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Tech News Roundup - 06/23/2017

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Tech Politics

Trump vows to cut 'job-killing' regulations on tech industry. President Trump on Thursday vowed to cut back on "job-killing" regulations on the tech industry in a meeting with business executives. (The Hill)

Trump Promises Telecom Executives Less Red Tape. President Donald Trump on Thursday told technology and telecom executives the government will tackle federal regulations they consider too restrictive but stopped short of announcing any specific policies aimed at their industries. (Wall Street Journal)

Trump Meets With Tech Executives on Drones, Internet of Things. President Donald Trump met with two dozen executives from technology companies and venture capital firms on Thursday for advice on how the government can promote emerging technologies such as drones and the internet of things. (BNA)


A Cyberattack 'the World Isn't Ready For'. There have been times over the last two months when Golan Ben-Oni has felt like a voice in the wilderness. (New York Times)
Bipartisan push to prioritize cyber advice for small businesses. A bipartisan group of legislators, including the chairmen of the House and Senate Small Business committees, introduced legislation Thursday to train staff at small business development centers in cybersecurity strategy. (The Hill)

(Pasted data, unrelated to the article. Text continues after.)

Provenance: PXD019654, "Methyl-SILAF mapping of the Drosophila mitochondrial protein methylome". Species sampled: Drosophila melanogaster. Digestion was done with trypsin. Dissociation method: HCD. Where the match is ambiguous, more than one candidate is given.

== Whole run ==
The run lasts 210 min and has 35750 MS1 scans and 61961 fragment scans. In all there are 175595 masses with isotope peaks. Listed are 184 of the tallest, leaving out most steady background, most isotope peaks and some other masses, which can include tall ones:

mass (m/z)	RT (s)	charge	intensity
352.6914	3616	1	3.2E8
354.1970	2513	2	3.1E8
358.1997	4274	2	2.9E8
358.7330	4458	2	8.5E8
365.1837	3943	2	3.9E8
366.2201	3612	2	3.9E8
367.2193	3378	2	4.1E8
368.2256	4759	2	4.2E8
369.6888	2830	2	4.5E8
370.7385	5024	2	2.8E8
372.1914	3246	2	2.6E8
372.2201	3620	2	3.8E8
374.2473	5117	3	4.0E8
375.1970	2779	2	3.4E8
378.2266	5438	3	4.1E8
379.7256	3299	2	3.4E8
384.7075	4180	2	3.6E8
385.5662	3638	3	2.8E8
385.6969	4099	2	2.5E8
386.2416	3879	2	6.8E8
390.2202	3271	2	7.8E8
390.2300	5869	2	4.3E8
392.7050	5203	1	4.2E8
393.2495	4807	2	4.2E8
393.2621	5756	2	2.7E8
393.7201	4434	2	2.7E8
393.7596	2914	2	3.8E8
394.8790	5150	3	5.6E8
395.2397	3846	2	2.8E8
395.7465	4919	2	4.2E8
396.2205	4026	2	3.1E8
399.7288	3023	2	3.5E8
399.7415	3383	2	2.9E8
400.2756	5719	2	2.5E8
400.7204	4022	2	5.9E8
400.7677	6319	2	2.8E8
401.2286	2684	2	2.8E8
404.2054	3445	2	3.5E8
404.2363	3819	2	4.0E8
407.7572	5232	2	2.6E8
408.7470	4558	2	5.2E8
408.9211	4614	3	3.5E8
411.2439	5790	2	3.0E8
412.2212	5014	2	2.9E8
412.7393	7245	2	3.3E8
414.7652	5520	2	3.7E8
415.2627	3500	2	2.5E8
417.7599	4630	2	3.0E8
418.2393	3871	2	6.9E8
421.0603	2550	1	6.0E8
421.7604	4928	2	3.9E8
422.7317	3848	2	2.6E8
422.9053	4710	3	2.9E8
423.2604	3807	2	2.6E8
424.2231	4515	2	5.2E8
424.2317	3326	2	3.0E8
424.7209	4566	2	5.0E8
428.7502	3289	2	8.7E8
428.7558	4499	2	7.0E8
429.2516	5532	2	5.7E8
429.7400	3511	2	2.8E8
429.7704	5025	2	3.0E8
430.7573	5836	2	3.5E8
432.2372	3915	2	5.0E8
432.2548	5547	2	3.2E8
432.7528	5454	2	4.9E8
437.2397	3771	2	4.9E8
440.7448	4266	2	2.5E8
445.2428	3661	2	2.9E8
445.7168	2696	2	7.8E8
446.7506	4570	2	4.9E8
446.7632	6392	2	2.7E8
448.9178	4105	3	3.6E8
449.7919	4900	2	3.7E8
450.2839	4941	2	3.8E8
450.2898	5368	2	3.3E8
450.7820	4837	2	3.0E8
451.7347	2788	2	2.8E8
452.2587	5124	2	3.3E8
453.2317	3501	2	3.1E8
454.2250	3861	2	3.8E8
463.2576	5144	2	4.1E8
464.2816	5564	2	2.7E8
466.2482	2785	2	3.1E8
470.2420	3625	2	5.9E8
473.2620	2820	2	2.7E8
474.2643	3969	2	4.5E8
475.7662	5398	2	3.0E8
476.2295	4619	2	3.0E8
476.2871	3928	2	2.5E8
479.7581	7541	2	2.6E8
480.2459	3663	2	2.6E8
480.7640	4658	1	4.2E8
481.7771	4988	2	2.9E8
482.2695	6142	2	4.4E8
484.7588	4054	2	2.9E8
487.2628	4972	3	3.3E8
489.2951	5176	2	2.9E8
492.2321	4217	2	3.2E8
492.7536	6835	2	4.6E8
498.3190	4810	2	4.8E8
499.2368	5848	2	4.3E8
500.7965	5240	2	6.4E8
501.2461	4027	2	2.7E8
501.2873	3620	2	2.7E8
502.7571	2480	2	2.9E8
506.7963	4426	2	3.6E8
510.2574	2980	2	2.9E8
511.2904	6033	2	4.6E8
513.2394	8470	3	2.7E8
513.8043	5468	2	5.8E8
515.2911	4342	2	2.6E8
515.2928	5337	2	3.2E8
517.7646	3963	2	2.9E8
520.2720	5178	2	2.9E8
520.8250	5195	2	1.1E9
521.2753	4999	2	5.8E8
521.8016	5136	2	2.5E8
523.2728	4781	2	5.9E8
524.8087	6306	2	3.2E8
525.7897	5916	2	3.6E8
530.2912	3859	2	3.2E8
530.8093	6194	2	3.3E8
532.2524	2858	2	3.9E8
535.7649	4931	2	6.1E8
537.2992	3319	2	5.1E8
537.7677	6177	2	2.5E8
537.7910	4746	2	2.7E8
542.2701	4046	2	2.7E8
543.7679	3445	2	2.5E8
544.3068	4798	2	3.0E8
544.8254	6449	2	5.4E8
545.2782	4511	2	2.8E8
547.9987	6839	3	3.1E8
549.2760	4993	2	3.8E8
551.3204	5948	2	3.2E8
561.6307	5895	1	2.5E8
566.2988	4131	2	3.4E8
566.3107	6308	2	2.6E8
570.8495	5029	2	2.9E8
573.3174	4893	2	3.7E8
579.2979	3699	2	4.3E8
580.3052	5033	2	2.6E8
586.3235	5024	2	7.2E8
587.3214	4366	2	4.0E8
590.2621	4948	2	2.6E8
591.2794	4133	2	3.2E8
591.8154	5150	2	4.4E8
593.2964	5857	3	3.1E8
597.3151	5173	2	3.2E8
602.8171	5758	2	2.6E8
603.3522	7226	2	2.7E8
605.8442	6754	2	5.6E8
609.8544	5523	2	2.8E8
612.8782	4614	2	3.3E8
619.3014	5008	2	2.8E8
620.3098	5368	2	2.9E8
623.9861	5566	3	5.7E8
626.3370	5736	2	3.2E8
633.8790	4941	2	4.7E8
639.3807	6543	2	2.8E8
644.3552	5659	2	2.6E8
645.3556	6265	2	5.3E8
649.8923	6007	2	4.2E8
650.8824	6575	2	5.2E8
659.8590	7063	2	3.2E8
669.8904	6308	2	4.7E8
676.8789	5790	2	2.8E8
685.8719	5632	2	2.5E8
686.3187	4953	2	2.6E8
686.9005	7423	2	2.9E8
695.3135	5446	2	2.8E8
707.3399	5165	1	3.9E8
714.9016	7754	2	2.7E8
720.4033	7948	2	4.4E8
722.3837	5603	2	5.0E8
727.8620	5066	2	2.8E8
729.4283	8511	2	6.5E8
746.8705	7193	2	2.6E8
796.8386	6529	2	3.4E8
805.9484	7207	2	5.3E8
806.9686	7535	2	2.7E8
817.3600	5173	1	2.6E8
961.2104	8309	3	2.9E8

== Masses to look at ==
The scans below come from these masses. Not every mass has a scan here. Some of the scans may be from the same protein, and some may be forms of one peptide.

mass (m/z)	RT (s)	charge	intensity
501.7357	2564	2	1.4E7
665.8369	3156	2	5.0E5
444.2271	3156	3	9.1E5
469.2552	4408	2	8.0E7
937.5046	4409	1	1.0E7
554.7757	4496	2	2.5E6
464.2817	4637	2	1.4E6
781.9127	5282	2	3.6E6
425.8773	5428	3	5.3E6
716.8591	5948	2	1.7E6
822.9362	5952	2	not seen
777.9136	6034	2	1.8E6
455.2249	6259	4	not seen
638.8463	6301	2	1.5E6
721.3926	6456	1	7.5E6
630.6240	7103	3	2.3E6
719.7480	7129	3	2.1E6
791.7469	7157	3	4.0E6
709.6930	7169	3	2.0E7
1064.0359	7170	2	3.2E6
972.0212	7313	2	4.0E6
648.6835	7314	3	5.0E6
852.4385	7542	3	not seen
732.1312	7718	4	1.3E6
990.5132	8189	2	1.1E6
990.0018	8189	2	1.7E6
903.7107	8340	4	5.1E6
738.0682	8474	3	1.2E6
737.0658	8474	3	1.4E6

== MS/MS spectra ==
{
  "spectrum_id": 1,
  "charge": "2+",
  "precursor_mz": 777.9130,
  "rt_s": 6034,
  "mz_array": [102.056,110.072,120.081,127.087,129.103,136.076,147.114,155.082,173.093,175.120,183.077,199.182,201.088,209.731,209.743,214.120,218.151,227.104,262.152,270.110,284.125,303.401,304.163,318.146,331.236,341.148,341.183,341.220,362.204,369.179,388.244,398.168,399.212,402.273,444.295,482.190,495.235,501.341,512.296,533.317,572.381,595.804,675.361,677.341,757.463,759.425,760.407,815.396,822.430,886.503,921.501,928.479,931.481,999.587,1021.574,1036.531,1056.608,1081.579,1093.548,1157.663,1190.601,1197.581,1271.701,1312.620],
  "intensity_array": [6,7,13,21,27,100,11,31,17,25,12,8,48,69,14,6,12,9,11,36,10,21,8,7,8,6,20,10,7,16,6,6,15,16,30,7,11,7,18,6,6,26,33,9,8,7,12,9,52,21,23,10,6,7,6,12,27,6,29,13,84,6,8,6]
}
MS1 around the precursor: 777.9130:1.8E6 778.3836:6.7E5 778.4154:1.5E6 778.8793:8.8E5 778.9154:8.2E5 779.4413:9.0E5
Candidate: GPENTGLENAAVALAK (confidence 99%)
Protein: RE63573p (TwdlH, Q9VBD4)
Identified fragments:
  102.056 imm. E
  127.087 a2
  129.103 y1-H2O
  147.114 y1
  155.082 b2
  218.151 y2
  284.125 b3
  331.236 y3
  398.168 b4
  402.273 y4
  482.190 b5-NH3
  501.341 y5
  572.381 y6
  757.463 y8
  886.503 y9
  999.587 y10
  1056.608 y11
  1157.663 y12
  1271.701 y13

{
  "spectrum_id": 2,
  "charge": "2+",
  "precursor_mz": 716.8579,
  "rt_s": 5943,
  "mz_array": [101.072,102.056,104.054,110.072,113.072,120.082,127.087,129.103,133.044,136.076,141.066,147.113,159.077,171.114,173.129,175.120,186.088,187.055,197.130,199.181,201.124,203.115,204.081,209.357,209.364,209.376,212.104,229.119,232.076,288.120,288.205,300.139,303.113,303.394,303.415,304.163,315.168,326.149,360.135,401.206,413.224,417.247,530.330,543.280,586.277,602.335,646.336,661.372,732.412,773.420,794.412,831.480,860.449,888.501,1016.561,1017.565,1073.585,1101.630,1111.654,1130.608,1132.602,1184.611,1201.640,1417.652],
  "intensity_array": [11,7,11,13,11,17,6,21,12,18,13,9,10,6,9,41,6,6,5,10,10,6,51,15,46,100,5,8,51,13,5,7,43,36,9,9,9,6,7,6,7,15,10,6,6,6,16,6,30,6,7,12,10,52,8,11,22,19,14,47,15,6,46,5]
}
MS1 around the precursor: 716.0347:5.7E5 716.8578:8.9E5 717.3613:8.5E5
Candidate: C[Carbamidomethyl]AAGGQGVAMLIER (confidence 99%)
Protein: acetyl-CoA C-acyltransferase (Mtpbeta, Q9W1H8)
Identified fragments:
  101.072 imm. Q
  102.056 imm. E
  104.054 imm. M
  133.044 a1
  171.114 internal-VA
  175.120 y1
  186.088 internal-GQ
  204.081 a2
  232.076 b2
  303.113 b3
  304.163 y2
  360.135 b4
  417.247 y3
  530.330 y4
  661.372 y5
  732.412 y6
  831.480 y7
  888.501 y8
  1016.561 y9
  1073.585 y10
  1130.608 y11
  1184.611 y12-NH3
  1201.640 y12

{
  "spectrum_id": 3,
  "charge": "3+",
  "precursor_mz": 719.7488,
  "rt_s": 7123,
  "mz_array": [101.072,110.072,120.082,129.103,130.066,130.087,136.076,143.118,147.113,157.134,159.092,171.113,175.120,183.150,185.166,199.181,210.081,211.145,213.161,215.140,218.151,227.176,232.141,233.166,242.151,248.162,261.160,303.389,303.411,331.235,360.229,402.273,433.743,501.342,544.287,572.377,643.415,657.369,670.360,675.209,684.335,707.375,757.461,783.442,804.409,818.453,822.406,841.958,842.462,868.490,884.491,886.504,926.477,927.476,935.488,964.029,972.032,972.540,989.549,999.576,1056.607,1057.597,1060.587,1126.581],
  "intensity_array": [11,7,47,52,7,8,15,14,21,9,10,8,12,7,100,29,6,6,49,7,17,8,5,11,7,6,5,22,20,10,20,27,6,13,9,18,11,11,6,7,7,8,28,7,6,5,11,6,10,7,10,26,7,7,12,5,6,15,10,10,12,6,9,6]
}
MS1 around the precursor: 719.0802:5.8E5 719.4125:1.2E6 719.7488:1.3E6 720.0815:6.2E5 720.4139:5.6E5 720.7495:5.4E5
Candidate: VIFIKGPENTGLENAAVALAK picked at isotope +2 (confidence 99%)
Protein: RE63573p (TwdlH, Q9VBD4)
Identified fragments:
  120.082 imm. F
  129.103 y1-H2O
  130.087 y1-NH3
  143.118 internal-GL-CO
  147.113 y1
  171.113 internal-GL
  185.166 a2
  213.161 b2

Public Sector

More money for cyber in 2018 NDAA. The House Armed Services Committee wants to allocate more money for cyber scholarships and the NATO Cooperative Cyber Center of Excellence in the 2018 National Defense Authorization Act. (FCW)

Trump budget includes OMB bump, but cuts IT policy spend. The White House's budget proposal for fiscal year 2018 cuts civilian spending to offset proposed defense increases, but it also includes a slight uptick in funding for the Office of Management and Budget. (FCW)

Trump budget includes OMB bump, but cuts IT policy spend. The White House's budget proposal for fiscal year 2018 cuts civilian spending to offset proposed defense increases, but it also includes a slight uptick in funding for the Office of Management and Budget. (FCW)

The NSA is now sharing a bunch of code on GitHub. The notoriously secretive National Security Agency has decided to dip a careful toe into the open source software world by launching an official GitHub page. (FedScoop)